Practical Intelligence and the Virtues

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One of the most important developments in modern moral philosophy is the resurgence of interest in the virtues. In this new book, Daniel Russell explores two important hopes for such an approach to moral thought: that starting from the virtues should cast light on what makes an action right, and that notions like character, virtue, and vice should yield a plausible picture of human psychology. Russell argues that the key to each of these hopes is an understanding of the cognitive and deliberative skills involved in the virtues. If right action is defined in terms of acting generously or kindly, then these virtues must involve skills for determining what the kind or generous thing to do would be on a given occasion. Likewise, Russell argues that understanding virtuous action as the intelligent pursuit of virtuous goals yields a promising picture of the psychology of virtue. This book develops an Aristotelian account of the virtue of practical intelligence or 'phronesis'—an excellence of deliberating and making choices—which Russell argues is a necessary part of every virtue. This emphasis on the roots of the virtues in the practical intellect contrasts with ambivalence about the practical intellect in much recent work on the virtues—a trend Russell argues is ultimately perilous for virtue theory. This book also takes a penetrating look at issues like the unity of the virtues, responsibility for character, and that elusive figure, 'the virtuous person'. Written in a clear and careful manner, Practical Intelligence and the Virtues will appeal to philosophers and students alike in moral philosophy and moral psychology.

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Product Details

  • ISBN-13: 9780199565795
  • Publisher: Oxford University Press
  • Publication date: 6/22/2009
  • Pages: 416
  • Product dimensions: 6.40 (w) x 9.30 (h) x 1.30 (d)

Meet the Author

Daniel Russell is Associate Professor of Philosophy at Wichita State University, Kansas. His main research and teaching interests lie in ancient philosophy, ethics, and political philosophy. He is the author of Plato on Pleasure and the Good Life (Oxford, 2005).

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Table of Contents

1 Practical Intelligence and the Virtues: An Aristotelian Approach 1

1.1 Deliberation 4

1.2 Phronesis 13

1.3 The Phronesis Controversy 31

Part I Phronesis, Virtue, and Right Action 35

2 Right Action for Virtue Ethics 37

2.1 Right Action and Serious Practical Concerns 39

2.2 Two Constraints on Right Action 44

2.3 Must Virtue Ethics Accept the Act Constraint? 46

2.4 Can Virtue Ethics Accept the Act Constraint? 65

3 Right Action and Virtuous Motives 72

3.1 The Structure of Agent-Based Virtue Ethics 74

3.2 Virtuous Acts and Virtuous Motivations 77

3.3 Why Virtues are Virtues 86

3.4 Reasons for Virtue 95

4 Right Action and 'The Virtuous Person' 103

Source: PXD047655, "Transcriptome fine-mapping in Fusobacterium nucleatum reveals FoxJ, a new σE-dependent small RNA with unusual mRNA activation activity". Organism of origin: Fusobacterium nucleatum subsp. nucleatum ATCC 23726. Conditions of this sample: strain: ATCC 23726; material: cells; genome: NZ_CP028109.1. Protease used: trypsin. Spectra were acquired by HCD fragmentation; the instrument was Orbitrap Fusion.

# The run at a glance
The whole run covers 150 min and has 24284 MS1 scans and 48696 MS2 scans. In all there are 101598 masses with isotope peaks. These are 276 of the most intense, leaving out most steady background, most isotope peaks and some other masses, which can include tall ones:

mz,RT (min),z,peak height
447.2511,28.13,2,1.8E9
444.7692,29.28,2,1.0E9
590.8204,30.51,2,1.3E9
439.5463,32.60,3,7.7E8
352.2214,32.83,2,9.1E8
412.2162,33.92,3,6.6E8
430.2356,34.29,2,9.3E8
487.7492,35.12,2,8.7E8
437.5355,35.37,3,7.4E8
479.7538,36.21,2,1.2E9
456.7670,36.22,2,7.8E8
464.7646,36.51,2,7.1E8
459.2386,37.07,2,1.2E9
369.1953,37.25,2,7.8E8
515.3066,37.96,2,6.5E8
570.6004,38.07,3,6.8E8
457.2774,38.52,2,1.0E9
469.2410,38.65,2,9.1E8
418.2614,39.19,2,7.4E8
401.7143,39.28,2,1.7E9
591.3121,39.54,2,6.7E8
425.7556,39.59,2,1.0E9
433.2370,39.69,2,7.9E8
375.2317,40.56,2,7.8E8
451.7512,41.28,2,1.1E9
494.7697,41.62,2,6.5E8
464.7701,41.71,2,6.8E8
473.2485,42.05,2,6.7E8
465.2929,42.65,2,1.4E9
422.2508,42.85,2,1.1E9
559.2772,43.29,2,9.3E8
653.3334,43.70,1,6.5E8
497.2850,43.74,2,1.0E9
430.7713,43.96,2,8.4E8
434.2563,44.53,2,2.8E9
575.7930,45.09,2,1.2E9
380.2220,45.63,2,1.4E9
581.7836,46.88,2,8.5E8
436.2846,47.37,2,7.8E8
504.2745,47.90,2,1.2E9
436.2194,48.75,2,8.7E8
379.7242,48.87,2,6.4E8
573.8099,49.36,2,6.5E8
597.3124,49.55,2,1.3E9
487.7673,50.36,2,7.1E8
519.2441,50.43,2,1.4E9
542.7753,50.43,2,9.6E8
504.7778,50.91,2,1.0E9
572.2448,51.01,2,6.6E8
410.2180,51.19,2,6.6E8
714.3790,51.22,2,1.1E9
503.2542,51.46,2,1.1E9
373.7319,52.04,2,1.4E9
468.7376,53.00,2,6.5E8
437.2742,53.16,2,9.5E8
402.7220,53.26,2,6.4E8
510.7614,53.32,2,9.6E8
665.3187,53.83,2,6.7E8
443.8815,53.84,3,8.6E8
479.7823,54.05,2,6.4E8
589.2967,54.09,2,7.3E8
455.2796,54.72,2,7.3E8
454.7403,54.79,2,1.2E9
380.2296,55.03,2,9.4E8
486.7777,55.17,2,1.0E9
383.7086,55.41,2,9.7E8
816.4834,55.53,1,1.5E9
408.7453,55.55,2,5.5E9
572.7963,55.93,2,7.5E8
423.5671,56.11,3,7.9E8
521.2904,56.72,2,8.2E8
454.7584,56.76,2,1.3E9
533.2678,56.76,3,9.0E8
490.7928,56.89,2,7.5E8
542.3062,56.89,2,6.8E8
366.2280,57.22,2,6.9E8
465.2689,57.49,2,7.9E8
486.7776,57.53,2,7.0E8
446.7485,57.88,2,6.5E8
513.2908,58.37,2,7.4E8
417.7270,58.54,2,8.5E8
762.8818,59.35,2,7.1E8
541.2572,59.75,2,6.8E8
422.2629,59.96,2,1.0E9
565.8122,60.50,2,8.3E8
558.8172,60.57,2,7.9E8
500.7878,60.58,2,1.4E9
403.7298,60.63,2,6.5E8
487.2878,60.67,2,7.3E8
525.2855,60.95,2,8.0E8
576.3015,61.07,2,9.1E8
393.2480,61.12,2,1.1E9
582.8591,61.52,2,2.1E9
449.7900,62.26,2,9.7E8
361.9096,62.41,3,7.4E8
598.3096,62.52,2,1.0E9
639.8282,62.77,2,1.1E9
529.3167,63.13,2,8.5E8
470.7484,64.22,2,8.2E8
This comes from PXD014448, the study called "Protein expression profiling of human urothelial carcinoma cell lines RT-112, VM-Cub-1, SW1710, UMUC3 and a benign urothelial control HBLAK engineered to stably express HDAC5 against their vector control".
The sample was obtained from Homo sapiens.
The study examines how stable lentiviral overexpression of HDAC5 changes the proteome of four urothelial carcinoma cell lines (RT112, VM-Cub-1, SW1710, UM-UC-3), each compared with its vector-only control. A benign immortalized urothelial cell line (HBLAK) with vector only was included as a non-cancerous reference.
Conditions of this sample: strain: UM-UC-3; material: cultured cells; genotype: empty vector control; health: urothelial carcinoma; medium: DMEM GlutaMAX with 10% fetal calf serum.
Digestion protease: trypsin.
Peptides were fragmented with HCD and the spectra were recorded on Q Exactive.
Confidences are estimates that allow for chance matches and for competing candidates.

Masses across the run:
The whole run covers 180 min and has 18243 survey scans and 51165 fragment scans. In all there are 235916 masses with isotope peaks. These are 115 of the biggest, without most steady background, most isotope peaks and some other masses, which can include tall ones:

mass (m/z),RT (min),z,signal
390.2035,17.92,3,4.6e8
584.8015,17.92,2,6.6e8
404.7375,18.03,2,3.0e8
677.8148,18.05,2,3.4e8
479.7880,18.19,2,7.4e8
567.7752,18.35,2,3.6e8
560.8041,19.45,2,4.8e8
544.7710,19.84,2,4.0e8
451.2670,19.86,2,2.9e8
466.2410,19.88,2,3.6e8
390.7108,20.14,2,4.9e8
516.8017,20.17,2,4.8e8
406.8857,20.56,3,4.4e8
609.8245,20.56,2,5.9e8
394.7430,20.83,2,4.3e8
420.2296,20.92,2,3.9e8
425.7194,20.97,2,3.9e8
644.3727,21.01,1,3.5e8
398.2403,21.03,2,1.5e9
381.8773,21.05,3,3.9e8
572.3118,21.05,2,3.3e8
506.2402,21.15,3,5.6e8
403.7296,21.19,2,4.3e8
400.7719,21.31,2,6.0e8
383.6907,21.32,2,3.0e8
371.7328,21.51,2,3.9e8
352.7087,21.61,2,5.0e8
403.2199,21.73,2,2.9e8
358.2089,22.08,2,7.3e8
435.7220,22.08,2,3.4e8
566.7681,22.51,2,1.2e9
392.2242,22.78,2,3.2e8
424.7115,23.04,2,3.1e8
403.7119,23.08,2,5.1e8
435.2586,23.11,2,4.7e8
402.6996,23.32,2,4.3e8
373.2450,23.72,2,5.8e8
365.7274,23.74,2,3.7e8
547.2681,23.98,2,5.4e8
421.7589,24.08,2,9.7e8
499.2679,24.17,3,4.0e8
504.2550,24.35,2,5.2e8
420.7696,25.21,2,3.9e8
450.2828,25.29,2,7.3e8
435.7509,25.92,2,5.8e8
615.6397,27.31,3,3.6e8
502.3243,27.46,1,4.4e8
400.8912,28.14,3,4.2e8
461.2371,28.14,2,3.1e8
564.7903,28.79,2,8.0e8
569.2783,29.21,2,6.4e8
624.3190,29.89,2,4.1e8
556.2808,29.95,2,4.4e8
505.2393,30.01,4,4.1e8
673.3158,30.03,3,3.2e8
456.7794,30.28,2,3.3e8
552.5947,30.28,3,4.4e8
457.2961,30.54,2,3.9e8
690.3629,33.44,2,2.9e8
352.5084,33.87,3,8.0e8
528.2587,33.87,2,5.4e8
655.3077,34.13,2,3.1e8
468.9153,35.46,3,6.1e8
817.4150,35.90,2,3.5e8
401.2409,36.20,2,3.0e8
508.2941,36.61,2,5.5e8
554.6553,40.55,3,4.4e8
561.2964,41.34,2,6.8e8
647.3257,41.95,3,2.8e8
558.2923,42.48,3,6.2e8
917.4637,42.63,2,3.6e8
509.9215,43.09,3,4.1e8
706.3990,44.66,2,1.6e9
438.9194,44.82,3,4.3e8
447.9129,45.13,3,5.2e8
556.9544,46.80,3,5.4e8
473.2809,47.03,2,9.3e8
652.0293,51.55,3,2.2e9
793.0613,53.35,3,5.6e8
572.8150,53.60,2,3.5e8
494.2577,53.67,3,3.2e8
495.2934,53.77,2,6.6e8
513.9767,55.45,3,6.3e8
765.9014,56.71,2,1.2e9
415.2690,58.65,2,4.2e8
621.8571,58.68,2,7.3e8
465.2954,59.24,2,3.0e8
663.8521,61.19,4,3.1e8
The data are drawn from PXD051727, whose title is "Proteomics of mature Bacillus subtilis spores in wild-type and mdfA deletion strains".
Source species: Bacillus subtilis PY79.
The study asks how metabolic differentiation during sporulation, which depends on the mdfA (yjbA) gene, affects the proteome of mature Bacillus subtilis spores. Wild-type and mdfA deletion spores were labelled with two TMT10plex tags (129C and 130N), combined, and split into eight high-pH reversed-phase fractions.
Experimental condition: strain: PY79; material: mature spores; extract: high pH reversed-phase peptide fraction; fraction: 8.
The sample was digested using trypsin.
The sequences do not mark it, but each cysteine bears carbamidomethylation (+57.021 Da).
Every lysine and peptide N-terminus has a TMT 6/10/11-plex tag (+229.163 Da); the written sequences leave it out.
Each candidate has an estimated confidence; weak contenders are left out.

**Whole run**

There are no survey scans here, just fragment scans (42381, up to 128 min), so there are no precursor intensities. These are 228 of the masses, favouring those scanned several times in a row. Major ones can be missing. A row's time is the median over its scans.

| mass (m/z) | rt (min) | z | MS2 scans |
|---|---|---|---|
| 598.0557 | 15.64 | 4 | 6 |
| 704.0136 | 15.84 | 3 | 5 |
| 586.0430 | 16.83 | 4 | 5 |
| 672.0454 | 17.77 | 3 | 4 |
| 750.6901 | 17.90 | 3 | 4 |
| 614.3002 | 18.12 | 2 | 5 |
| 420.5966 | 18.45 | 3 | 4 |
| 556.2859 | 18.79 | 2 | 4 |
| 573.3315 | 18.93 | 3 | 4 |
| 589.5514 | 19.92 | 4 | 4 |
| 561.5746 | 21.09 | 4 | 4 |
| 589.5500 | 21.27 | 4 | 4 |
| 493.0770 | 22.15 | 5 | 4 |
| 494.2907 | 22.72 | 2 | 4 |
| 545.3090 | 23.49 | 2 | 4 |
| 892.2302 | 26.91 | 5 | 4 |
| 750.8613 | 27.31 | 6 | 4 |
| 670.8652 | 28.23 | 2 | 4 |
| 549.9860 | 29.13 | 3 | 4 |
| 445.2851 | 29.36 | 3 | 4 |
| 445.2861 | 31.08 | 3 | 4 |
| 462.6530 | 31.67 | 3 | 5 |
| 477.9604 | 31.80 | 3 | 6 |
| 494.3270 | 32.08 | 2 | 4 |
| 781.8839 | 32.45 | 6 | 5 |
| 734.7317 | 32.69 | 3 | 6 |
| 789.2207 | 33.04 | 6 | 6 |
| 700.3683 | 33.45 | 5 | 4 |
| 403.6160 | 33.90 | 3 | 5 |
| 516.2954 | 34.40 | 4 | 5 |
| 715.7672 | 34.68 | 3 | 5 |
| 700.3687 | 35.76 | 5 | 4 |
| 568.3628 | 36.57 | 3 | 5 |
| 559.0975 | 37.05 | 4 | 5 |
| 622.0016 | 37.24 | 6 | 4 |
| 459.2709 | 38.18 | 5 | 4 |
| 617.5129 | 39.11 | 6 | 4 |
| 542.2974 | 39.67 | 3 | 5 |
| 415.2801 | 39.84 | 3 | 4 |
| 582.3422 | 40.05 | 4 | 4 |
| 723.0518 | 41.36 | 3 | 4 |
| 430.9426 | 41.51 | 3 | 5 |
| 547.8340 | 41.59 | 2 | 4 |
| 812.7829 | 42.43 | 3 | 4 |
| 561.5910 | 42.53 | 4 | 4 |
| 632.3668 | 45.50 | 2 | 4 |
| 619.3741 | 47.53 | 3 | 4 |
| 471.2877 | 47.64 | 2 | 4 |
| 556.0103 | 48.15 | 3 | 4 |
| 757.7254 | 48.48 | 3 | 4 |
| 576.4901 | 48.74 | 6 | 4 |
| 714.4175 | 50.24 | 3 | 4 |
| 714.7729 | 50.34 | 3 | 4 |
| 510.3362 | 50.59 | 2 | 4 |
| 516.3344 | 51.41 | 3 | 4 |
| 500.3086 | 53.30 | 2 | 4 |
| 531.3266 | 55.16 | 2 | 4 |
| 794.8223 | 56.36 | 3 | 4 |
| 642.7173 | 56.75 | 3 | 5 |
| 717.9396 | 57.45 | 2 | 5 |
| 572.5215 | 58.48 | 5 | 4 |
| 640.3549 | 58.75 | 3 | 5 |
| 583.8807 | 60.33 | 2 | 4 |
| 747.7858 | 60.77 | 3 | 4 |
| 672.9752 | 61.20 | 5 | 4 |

4.1 Doing Without 'The Virtuous Person' 104

4.2 'Virtuous Enough' 112

4.3 Ideals and Aspirations 123

4.4 Virtues, Persons, and 'The Virtuous Person' 130

4.5 Representing 'The Virtuous Person' 135

Part II The Enumeration Problem 143

5 The Enumeration Problem 145

5.1 The Enumeration Problem: An Introduction 145

5.2 Enumeration and Overall Virtuous Actions 161

5.3 Enumeration and Overall Virtuous Persons 166

5.4 Enumeration and Naturalism 172

6 Individuating the Virtues 177

6.1 From Individuation to Enumeration 178

6.2 'The Same Reasons' 188

6.3 Reasons, Individuation, and Cardinality 196

6.4 Implications for Hard Virtue Ethics 204

7 Magnificence, Generosity, and Subordination 209

7.1 Magnificence as a Virtue 212

7.2 Subordination, Specialization, and Cardinality 217

7.3 Alternatives to the Subordination View 221

Part III Situations, Dispositions, and Virtues 237

8 Situations and Broad-Based Dispositions 239

8.1 Situationism and Dispositionism 243

8.2 Situationism and Personality 252

8.3 Idiographic Predictions of Consistency 263

9 Situations and Dispositions: Examining the Evidence 268

9.1 How to Test Broad-Based Dispositions for Cross-Situational Consistency 269

9.2 Putting Dispositions to the Test: Four Representative Experiments 273

9.3 Interpreting the Findings 278

10 From Situationism to Virtue Theory 292

10.1 Situationism: From Empirical to Philosophical Psychology 295

10.2 Situationism and Virtue Theory: Normative Adequacy 304

10.3 From Common Sense to Virtue Theory? 306

10.4 Out-Sourcing the Empirical Work? 314

10.5 A Cognitive-Affective Approach to the Virtues 323

Part IV Defending Hard Virtue Theory 333

11 Phronesis and the Unity of the Virtues 335

11.1 The Unity of Which Virtues? 339

11.2 What Unifies the Virtues? 355

11.3 Attributive and Model Theses 362

12 Responsibility for Character 374

12.1 Depth, Self-Construction, and Responsibility 374

12.2 On Responsibility and 'Ultimate Responsibility' for Character 380

12.3 What is Critical Distance? 388

12.4 From Critical Distance to Responsibility 392

12.5 Objections to the Critical Distance View 404

Works Cited 415

Index Locorum 429

General Index 433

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